There are certain collective experiences that are fun on Facebook like, say, mocking the Golden Globes or arm-chair quarterbacking the Super Bowl. I look forward to those now-annual traditions.
There are other collective experiences like, say, elections, that highlight the worst of Facebook and make me want to close my account.
Gone are the days of virtual strangers poking me and grade school friends begging for help with virtual farms.
I hope we can come to the end of the days of political rants that political ranters think are the mic drop to end all mic drops.
Joseph de Maistre said we get the government we deserve. From my Facebook feed, I see why we have the government we have.
The last presidential election cycle highlighted to me that there are some people I love in real life and Facebook. There are others I love in real life and hate on Facebook. Sadly, Facebook often gives a platform to those who shouldn’t have one.
Hint: If Facebook is your only platform, don’t grandstand.
Elections come and go. Impressions of people, whether in real life or social media, stick around like a cold sore. So, what do you do when you hate your friends on Facebook?
Remember on Friends when Ross prioritized what he liked and didn’t like about Rachel to help him decide if wanted to date her? No one told me life was gonna be this way, but life is not like Friends.
If you’re confused why you see some friend’s posts and not others, it’s because Facebook’s all-seeing eye watches who you engage with and puts their posts in your feed. If there are people you want to see less of or those you want to see more of, like natural selection, Facebook lets you prioritize who you see in your feed.
Choose “Newsfeed Preferences” from the top right dropdown on Facebook when you’re on your desktop. A window will appear with the first option being “Prioritize who to see first.” This will highlight those you want to see and bury the worst offenders when you hate your friends on Facebook.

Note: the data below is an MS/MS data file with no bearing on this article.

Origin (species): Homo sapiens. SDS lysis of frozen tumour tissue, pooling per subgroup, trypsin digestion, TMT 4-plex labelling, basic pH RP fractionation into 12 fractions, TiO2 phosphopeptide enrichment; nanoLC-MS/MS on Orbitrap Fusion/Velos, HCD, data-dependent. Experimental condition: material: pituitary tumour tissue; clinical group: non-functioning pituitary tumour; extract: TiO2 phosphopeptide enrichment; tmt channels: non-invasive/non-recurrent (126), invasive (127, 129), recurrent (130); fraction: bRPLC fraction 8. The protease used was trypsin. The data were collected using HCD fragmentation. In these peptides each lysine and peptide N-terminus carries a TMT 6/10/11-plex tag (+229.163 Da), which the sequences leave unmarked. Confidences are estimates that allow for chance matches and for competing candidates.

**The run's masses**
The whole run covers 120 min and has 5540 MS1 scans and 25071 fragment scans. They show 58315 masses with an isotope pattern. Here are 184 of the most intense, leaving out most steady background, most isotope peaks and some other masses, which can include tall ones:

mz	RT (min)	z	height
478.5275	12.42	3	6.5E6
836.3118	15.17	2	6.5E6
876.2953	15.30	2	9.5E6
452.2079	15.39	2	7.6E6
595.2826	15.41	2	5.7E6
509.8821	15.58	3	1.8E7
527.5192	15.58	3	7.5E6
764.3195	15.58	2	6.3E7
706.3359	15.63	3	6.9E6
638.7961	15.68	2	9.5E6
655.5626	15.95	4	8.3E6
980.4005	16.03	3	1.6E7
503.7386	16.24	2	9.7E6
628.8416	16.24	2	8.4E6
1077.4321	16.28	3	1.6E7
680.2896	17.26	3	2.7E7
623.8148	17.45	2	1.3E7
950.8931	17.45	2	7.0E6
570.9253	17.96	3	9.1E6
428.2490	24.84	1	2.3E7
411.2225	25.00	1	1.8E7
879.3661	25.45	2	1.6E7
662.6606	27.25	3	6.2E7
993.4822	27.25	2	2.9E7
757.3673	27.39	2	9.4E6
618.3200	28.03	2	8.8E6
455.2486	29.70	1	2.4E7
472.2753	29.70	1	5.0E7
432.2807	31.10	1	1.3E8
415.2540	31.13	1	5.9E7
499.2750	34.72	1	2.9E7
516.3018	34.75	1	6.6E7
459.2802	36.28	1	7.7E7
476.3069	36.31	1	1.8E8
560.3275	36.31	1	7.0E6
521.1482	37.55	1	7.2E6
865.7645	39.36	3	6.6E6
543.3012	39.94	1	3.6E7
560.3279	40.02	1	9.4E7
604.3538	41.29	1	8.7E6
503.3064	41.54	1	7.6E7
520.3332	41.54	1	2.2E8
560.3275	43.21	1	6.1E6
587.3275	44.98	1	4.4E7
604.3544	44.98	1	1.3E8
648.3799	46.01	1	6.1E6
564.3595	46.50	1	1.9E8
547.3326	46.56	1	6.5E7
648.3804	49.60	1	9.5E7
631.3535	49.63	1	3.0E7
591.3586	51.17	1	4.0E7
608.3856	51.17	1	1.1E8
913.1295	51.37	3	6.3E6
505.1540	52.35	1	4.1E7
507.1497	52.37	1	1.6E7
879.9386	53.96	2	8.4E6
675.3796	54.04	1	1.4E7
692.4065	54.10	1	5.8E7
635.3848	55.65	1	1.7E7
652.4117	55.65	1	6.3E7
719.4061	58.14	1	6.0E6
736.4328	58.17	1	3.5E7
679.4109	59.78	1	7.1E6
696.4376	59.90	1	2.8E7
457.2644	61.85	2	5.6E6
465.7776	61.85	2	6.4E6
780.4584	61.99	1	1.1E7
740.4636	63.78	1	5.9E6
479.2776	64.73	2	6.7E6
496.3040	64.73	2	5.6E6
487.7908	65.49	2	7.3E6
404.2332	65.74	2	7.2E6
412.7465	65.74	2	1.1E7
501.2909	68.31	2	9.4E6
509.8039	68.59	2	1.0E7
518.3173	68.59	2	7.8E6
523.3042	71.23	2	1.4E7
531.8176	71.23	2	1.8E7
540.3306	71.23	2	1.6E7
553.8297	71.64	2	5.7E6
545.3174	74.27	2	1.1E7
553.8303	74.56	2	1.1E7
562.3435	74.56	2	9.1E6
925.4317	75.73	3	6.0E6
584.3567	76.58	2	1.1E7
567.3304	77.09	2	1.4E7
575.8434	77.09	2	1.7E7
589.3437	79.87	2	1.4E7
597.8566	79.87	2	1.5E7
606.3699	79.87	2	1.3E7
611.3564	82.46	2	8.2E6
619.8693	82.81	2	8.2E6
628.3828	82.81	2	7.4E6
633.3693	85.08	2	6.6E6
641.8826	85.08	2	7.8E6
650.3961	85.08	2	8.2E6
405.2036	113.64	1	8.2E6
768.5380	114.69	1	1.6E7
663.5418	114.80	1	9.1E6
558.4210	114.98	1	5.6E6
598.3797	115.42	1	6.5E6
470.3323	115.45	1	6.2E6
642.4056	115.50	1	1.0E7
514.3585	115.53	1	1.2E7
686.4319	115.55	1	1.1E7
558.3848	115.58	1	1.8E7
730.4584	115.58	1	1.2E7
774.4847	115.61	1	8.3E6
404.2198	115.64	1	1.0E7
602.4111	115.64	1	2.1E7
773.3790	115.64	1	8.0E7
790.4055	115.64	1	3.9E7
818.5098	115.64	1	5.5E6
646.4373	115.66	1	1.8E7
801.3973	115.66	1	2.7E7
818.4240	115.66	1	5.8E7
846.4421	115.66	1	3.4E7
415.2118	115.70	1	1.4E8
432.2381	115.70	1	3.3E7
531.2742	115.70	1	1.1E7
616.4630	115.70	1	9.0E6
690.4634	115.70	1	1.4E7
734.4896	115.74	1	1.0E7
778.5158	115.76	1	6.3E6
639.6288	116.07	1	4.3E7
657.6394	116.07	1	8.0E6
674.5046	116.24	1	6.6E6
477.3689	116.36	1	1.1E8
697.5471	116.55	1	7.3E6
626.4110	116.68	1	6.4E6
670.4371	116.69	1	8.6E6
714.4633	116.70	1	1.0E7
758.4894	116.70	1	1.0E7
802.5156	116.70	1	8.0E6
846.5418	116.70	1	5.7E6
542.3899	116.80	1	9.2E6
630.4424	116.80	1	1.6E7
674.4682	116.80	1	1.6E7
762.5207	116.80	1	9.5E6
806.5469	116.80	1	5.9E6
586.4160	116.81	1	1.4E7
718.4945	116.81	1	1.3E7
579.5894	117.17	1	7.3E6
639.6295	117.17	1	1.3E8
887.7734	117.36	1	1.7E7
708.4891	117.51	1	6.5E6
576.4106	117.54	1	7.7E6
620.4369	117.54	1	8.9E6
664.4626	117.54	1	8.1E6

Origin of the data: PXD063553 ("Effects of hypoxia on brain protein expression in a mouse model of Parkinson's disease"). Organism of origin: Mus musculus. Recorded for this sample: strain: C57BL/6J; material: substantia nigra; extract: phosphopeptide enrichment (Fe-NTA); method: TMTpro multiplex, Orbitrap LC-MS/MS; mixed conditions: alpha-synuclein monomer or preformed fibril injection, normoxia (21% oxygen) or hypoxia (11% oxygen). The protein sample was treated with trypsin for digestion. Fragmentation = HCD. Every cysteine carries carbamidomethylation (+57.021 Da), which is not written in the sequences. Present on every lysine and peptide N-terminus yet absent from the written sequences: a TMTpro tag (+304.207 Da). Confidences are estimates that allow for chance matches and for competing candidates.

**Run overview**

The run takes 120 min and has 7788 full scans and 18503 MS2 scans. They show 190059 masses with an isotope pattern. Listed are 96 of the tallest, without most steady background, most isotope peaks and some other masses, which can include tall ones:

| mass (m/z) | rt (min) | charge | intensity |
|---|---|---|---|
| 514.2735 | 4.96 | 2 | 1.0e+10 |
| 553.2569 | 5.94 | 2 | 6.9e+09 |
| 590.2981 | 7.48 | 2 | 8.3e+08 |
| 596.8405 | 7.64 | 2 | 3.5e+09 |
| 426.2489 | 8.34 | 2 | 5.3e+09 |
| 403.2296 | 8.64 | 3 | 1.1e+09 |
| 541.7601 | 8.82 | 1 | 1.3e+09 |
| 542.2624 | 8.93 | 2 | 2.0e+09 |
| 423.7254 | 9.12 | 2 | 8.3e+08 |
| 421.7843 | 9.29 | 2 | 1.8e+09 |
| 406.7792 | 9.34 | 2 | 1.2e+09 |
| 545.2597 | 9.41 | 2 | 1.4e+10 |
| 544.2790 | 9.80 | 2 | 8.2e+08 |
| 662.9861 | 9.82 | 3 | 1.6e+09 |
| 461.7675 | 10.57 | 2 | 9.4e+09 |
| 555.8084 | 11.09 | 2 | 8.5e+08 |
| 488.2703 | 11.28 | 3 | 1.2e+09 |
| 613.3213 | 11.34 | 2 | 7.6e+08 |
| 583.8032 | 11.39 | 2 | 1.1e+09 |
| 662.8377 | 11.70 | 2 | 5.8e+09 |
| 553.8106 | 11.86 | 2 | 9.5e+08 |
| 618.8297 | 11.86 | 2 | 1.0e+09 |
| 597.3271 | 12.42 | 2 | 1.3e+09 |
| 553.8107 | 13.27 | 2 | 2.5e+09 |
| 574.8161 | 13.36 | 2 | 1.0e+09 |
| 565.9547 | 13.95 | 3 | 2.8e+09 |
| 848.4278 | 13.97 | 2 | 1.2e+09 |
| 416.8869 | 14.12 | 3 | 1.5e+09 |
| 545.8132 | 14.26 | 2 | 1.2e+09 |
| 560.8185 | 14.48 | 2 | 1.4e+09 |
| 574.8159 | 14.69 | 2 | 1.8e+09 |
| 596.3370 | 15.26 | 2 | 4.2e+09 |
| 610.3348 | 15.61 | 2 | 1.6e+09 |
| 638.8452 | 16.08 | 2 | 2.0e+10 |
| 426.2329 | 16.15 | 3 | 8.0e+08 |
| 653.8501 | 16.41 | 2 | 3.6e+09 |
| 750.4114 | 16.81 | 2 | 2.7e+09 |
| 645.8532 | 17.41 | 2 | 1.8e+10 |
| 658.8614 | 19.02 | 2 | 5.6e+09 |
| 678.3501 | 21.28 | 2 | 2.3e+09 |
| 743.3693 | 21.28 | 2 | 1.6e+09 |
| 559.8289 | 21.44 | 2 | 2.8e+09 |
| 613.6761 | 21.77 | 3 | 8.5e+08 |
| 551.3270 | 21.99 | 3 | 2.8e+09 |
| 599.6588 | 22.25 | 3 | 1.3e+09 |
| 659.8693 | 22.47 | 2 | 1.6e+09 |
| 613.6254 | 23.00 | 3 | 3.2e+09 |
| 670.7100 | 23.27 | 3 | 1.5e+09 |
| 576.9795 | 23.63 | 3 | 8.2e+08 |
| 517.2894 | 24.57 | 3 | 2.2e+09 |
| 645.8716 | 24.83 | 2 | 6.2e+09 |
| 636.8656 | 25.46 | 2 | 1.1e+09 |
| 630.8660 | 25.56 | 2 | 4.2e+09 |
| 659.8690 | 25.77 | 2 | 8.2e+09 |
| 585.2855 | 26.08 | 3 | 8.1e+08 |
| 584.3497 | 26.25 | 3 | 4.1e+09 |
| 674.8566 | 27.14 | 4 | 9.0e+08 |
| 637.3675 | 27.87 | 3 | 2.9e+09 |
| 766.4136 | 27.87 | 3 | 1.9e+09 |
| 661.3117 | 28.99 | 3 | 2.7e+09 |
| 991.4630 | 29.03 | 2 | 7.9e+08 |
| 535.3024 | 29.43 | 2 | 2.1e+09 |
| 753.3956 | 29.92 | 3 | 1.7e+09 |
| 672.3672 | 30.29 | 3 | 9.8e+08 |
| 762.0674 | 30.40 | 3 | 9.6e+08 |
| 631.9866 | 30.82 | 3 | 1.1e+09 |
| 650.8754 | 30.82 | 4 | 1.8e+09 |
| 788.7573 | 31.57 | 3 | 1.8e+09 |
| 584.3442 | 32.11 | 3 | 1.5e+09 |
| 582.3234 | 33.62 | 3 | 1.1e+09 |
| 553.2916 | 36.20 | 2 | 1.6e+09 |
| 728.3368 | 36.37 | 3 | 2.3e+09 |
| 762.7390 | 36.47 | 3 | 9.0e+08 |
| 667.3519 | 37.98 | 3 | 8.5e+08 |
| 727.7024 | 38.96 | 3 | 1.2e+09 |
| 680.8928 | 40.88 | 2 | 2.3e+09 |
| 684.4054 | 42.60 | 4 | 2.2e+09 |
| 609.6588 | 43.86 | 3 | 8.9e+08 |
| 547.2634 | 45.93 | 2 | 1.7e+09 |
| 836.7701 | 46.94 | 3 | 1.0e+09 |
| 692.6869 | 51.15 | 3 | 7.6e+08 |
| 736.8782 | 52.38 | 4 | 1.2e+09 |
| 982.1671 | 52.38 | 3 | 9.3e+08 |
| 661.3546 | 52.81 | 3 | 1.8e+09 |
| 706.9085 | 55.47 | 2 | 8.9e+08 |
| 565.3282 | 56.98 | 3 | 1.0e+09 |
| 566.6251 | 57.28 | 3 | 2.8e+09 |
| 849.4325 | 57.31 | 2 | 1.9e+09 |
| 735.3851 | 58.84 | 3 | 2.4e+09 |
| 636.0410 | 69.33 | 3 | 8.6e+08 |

Facebook only allows for you to prioritize up to 30 friends or pages, so you do need to be a little Hunger Games about it.
If prioritizing friends seems harsh or your 30 favorite people aren’t drowning out your least favorite people, you can put the latter in the purgatory of Facebook. Hide those friends. This is even easier than prioritizing them.
On either your phone or desktop, if you see a stupid post on Facebook from a friend who says stupid things too much, click the top right of their stupid Facebook post and from the dropdown choose “Hide Post.”
This will let you see fewer posts from that person. You’ll see the occasional post, but they should be few and far between. Hopefully this will help you maintain sanity when you hate your friends on Facebook.
Because Facebook’s puppeteers put posts from those with whom you engage at the top of your feed, simply ignore those friends you no longer want to see.
It’s like your mother told you, if someone hurts you, your feelings or your brain, they’ll go away if you ignore them.
And whatever you do, don’t engage. That comment you want to post to enlighten your buddy and all those who have been following the thread?
Don’t. Just don’t.
If none of the above is enough, you can unfollow when you hate your friends on Facebook. Click the top right of their Facebook post either on your desktop or your phone. This time, however, choose “Unfollow.”
This is a bit misleading. By “unfollow”, Facebook means you’ll stop seeing all posts from said friend and still maintain your “friendship.” This way you can still lurk on your notoriously irritating friend’s feed at your convenience.
Now we’re getting serious.
If none of the above works, you can resort to unfriending. For this, you must go back to where it all began. Go to your friend’s Timeline and click the “Friends” button. From the same place where you add friends to a list and list a friend as a close acquaintance, you can unfriend them by selecting “Unfriend.”
Don’t choose this option if you think you’ll want to be friends again with this unfriend. Otherwise, you’ll have to send your unfriend a new friend request with your tail between your legs.
Like color-blocking, Facebook-blocking must be done thoughtfully and strategically because it could mean life or death. If an unfriend harasses you and you’re brave enough to take such action, click the padlock looking icon at the top right of any Facebook page and choose “How do I stop someone from bothering me?” From there, enter the name or email address of the person you wish to block and then click “Block.” Like a witch to water, they’ll be gone.
Like any tool, Facebook can be abused. Also, like any tool, you can choose how you want to use it. Don’t give Facebook and your friend’s behaviors on Facebook more authority than they deserve.